Friday 20 July 2018

Judge allows five accusers to give ‘sex assault’ evidence against Bill Cosby

The comedian denies drugging and molesting a former woman’s basketball official.

Bill Cosby denies wrongdoing (Matt Slocum/AP)
Bill Cosby denies wrongdoing (Matt Slocum/AP)

By Michael R. Sisak

A US judge has agreed to let five additional Bill Cosby accusers give evidence at his April 2 sexual assault retrial, giving prosecutors a chance to portray the man once known as America’s Dad as a serial predator who made a sadistic habit of drugging and molesting women.

Judge Steven O’Neill said prosecutors could choose the witnesses from a list of eight women whose allegations date to 1982.

Prosecutors had wanted to have as many as 19 women give evidence about alleged assaults over a five-decade span.

Among the women who could enter the witness box is model Janice Dickinson, who suspects Cosby drugged and raped her while she was unconscious during a 1982 trip to Lake Tahoe.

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Janice Dickinson has made claims against Bill Cosby (Nick Ut/AP)

“We are reviewing the judge’s order and will be making some determinations,” district attorney Kevin Steele said.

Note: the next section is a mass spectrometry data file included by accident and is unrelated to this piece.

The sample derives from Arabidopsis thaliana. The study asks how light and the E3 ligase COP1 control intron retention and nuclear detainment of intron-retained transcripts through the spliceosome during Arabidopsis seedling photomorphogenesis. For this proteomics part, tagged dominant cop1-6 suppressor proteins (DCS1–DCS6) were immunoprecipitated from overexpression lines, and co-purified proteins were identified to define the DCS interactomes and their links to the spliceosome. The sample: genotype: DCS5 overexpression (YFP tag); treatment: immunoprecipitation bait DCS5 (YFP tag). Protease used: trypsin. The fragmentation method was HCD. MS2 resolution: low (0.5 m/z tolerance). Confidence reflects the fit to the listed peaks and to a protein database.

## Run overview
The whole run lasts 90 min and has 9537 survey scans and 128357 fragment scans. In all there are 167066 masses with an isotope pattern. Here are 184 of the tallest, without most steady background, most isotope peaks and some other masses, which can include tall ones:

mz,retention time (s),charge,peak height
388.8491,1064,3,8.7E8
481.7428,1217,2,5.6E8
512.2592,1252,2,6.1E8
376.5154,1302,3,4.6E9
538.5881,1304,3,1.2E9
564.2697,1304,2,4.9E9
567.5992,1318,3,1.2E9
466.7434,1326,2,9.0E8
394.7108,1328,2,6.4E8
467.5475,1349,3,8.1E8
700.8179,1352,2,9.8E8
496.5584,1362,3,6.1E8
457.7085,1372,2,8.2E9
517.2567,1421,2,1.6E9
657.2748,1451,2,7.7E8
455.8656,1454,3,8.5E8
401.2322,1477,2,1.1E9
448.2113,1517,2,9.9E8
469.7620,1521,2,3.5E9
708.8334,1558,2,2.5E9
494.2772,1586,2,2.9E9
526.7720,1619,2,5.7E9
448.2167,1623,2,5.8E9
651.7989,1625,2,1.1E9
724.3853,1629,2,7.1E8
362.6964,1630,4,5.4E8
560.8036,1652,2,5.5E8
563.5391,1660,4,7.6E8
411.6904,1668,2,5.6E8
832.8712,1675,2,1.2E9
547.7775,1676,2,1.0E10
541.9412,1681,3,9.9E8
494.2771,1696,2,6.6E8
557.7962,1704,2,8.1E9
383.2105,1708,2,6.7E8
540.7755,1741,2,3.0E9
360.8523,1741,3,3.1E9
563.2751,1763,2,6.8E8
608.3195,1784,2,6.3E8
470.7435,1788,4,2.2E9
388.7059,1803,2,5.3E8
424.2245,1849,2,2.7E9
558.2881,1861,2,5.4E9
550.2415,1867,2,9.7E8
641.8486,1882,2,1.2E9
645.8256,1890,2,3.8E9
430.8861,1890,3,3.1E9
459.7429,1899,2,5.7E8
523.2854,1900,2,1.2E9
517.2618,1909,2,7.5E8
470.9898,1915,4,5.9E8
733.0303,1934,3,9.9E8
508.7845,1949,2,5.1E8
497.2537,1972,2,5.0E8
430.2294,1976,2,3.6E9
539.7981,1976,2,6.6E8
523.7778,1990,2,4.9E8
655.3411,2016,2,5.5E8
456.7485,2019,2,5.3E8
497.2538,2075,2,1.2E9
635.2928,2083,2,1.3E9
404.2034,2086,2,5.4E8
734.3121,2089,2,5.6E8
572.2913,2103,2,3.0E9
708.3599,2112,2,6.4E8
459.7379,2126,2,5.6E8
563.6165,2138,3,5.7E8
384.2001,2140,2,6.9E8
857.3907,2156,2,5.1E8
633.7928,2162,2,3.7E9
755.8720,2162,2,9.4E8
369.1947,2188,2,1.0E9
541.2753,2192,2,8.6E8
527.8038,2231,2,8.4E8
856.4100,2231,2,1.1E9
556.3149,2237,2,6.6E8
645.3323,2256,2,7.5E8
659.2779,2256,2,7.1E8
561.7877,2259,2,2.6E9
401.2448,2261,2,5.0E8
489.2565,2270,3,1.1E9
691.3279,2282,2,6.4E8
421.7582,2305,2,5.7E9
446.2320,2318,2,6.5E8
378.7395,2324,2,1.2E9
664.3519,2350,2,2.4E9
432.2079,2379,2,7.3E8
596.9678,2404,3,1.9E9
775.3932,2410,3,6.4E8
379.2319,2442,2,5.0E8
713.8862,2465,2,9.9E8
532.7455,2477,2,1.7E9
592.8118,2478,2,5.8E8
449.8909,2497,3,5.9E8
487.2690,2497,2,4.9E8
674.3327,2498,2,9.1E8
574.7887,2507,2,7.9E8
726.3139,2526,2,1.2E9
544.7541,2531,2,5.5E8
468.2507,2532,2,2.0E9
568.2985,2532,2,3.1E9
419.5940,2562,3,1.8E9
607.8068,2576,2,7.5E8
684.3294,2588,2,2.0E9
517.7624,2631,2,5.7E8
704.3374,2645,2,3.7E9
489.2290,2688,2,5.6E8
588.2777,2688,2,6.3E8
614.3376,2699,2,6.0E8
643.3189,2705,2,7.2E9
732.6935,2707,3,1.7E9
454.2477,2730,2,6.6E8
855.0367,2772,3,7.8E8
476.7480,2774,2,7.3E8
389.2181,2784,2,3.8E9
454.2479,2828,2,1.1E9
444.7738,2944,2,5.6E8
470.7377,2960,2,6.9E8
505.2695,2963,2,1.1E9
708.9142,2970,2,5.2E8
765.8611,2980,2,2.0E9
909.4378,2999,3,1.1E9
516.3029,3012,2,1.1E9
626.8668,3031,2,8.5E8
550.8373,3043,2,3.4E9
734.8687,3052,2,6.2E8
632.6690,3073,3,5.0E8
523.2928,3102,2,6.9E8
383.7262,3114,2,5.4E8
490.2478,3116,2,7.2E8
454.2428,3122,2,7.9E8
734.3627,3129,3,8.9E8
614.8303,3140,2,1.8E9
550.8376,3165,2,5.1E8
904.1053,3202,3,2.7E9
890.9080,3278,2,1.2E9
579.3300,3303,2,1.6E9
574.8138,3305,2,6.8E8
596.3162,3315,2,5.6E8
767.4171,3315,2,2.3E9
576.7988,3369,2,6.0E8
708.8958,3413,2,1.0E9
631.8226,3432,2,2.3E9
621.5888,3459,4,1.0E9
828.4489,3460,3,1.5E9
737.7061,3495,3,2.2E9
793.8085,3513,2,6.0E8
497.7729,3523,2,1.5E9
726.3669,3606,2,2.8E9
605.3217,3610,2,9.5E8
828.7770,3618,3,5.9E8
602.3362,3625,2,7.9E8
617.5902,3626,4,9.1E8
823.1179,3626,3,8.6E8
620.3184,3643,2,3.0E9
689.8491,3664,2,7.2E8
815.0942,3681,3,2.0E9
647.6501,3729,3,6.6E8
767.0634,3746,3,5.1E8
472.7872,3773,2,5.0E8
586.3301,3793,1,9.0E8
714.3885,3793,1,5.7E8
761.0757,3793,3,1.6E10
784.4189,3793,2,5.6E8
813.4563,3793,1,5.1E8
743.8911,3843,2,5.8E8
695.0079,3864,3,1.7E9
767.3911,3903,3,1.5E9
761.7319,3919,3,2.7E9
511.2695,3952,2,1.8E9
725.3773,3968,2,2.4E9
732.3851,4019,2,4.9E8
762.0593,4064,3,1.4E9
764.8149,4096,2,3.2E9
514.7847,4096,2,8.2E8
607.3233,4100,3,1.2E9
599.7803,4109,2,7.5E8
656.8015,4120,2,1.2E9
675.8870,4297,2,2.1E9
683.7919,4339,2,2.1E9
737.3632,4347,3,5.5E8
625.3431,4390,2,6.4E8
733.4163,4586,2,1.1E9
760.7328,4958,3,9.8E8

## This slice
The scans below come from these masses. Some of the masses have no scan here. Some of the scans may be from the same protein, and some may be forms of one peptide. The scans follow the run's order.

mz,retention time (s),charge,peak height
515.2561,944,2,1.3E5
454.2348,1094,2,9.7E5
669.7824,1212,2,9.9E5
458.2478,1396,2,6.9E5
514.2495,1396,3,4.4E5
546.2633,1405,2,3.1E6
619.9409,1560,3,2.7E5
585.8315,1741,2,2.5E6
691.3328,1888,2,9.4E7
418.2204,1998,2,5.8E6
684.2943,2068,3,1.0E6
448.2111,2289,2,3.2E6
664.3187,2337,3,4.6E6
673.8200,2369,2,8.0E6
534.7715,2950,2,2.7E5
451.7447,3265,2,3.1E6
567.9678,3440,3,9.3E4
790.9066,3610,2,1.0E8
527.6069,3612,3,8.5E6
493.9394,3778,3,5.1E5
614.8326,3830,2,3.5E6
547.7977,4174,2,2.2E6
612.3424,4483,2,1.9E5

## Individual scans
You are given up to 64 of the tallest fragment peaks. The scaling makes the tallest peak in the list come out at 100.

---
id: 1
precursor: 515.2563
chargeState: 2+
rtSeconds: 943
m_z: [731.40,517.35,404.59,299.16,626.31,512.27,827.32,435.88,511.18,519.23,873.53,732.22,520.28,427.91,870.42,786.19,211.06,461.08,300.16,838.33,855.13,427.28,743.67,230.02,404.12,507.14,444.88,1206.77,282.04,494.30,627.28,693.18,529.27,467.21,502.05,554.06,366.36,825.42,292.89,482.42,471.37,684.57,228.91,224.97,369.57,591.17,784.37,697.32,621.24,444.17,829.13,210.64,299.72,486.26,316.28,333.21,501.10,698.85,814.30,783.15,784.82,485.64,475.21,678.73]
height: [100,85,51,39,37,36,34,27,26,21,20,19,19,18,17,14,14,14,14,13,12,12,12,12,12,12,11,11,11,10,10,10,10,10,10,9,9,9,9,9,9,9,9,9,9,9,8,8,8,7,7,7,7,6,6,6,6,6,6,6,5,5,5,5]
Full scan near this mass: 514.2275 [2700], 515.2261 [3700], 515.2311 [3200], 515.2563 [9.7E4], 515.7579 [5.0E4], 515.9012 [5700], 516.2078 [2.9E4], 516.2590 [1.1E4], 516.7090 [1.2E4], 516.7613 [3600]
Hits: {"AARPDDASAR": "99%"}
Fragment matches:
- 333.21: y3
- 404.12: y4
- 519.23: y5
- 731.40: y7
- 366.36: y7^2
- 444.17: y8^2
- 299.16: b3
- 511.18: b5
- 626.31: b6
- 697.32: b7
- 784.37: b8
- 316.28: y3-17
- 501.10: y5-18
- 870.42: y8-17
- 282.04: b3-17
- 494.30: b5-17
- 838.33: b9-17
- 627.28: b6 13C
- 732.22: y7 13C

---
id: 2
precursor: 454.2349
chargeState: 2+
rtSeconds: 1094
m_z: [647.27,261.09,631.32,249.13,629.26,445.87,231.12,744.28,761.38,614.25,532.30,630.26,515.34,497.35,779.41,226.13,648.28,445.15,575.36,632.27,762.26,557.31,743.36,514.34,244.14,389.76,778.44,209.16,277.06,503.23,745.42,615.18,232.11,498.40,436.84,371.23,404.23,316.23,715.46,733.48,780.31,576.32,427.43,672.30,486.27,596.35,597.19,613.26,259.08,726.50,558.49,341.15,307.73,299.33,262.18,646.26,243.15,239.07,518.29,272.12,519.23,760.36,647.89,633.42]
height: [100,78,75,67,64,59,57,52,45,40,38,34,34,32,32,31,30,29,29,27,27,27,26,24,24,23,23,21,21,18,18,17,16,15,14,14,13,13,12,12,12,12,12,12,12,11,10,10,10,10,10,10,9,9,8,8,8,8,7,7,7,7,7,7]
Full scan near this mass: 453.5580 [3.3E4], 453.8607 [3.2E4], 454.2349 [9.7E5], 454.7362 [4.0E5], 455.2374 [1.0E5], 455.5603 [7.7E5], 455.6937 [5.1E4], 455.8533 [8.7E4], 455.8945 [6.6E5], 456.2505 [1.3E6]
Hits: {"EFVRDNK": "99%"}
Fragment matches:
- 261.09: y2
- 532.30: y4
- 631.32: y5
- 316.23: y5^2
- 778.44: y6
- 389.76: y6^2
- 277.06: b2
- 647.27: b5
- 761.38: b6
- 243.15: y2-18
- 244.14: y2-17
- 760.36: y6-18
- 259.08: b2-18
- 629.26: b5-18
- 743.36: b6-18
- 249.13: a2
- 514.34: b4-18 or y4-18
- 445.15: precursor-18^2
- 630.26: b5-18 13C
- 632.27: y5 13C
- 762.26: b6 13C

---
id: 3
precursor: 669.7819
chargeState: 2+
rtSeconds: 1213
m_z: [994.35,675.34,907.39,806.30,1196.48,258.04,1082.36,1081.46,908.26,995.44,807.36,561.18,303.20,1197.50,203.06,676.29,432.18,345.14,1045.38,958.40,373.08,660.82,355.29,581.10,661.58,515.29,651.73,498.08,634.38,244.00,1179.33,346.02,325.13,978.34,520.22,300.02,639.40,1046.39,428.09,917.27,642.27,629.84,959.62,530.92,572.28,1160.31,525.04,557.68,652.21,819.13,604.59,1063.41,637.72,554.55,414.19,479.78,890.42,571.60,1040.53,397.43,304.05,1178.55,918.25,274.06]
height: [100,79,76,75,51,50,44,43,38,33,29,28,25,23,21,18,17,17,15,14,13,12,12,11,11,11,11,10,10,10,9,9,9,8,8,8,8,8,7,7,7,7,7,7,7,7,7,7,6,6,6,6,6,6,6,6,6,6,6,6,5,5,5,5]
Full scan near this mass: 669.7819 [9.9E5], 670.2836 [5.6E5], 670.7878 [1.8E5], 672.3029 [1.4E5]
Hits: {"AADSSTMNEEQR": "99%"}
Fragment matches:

Cosby’s lawyers went to court last week to block any additional accusers from giving evidence, contending they were only needed because prosecutors were desperate to bolster an otherwise weak case.

Mr Cosby is innocent of these charges Andrew Wyatt, spokesman

They argued jurors should only hear evidence about the alleged 2004 assault that led to the criminal charges against Cosby, not “ancient allegations” that would confuse, distract and prejudice the jury against the 80-year-old comedian.

“It just shows how desperate they are and that this is a very weak case,” Cosby spokesman Andrew Wyatt said after Mr O’Neill made his ruling.

“Mr Cosby is innocent of these charges.”

Cosby has pleaded not guilty to charges he drugged and molested former Temple University women’s basketball official Andrea Constand at his suburban Philadelphia home in 2004.

He remains free on bail.

Pennsylvania allows prosecutors to present evidence of alleged past misdeeds if they demonstrate the defendant engaged in a signature pattern of crime.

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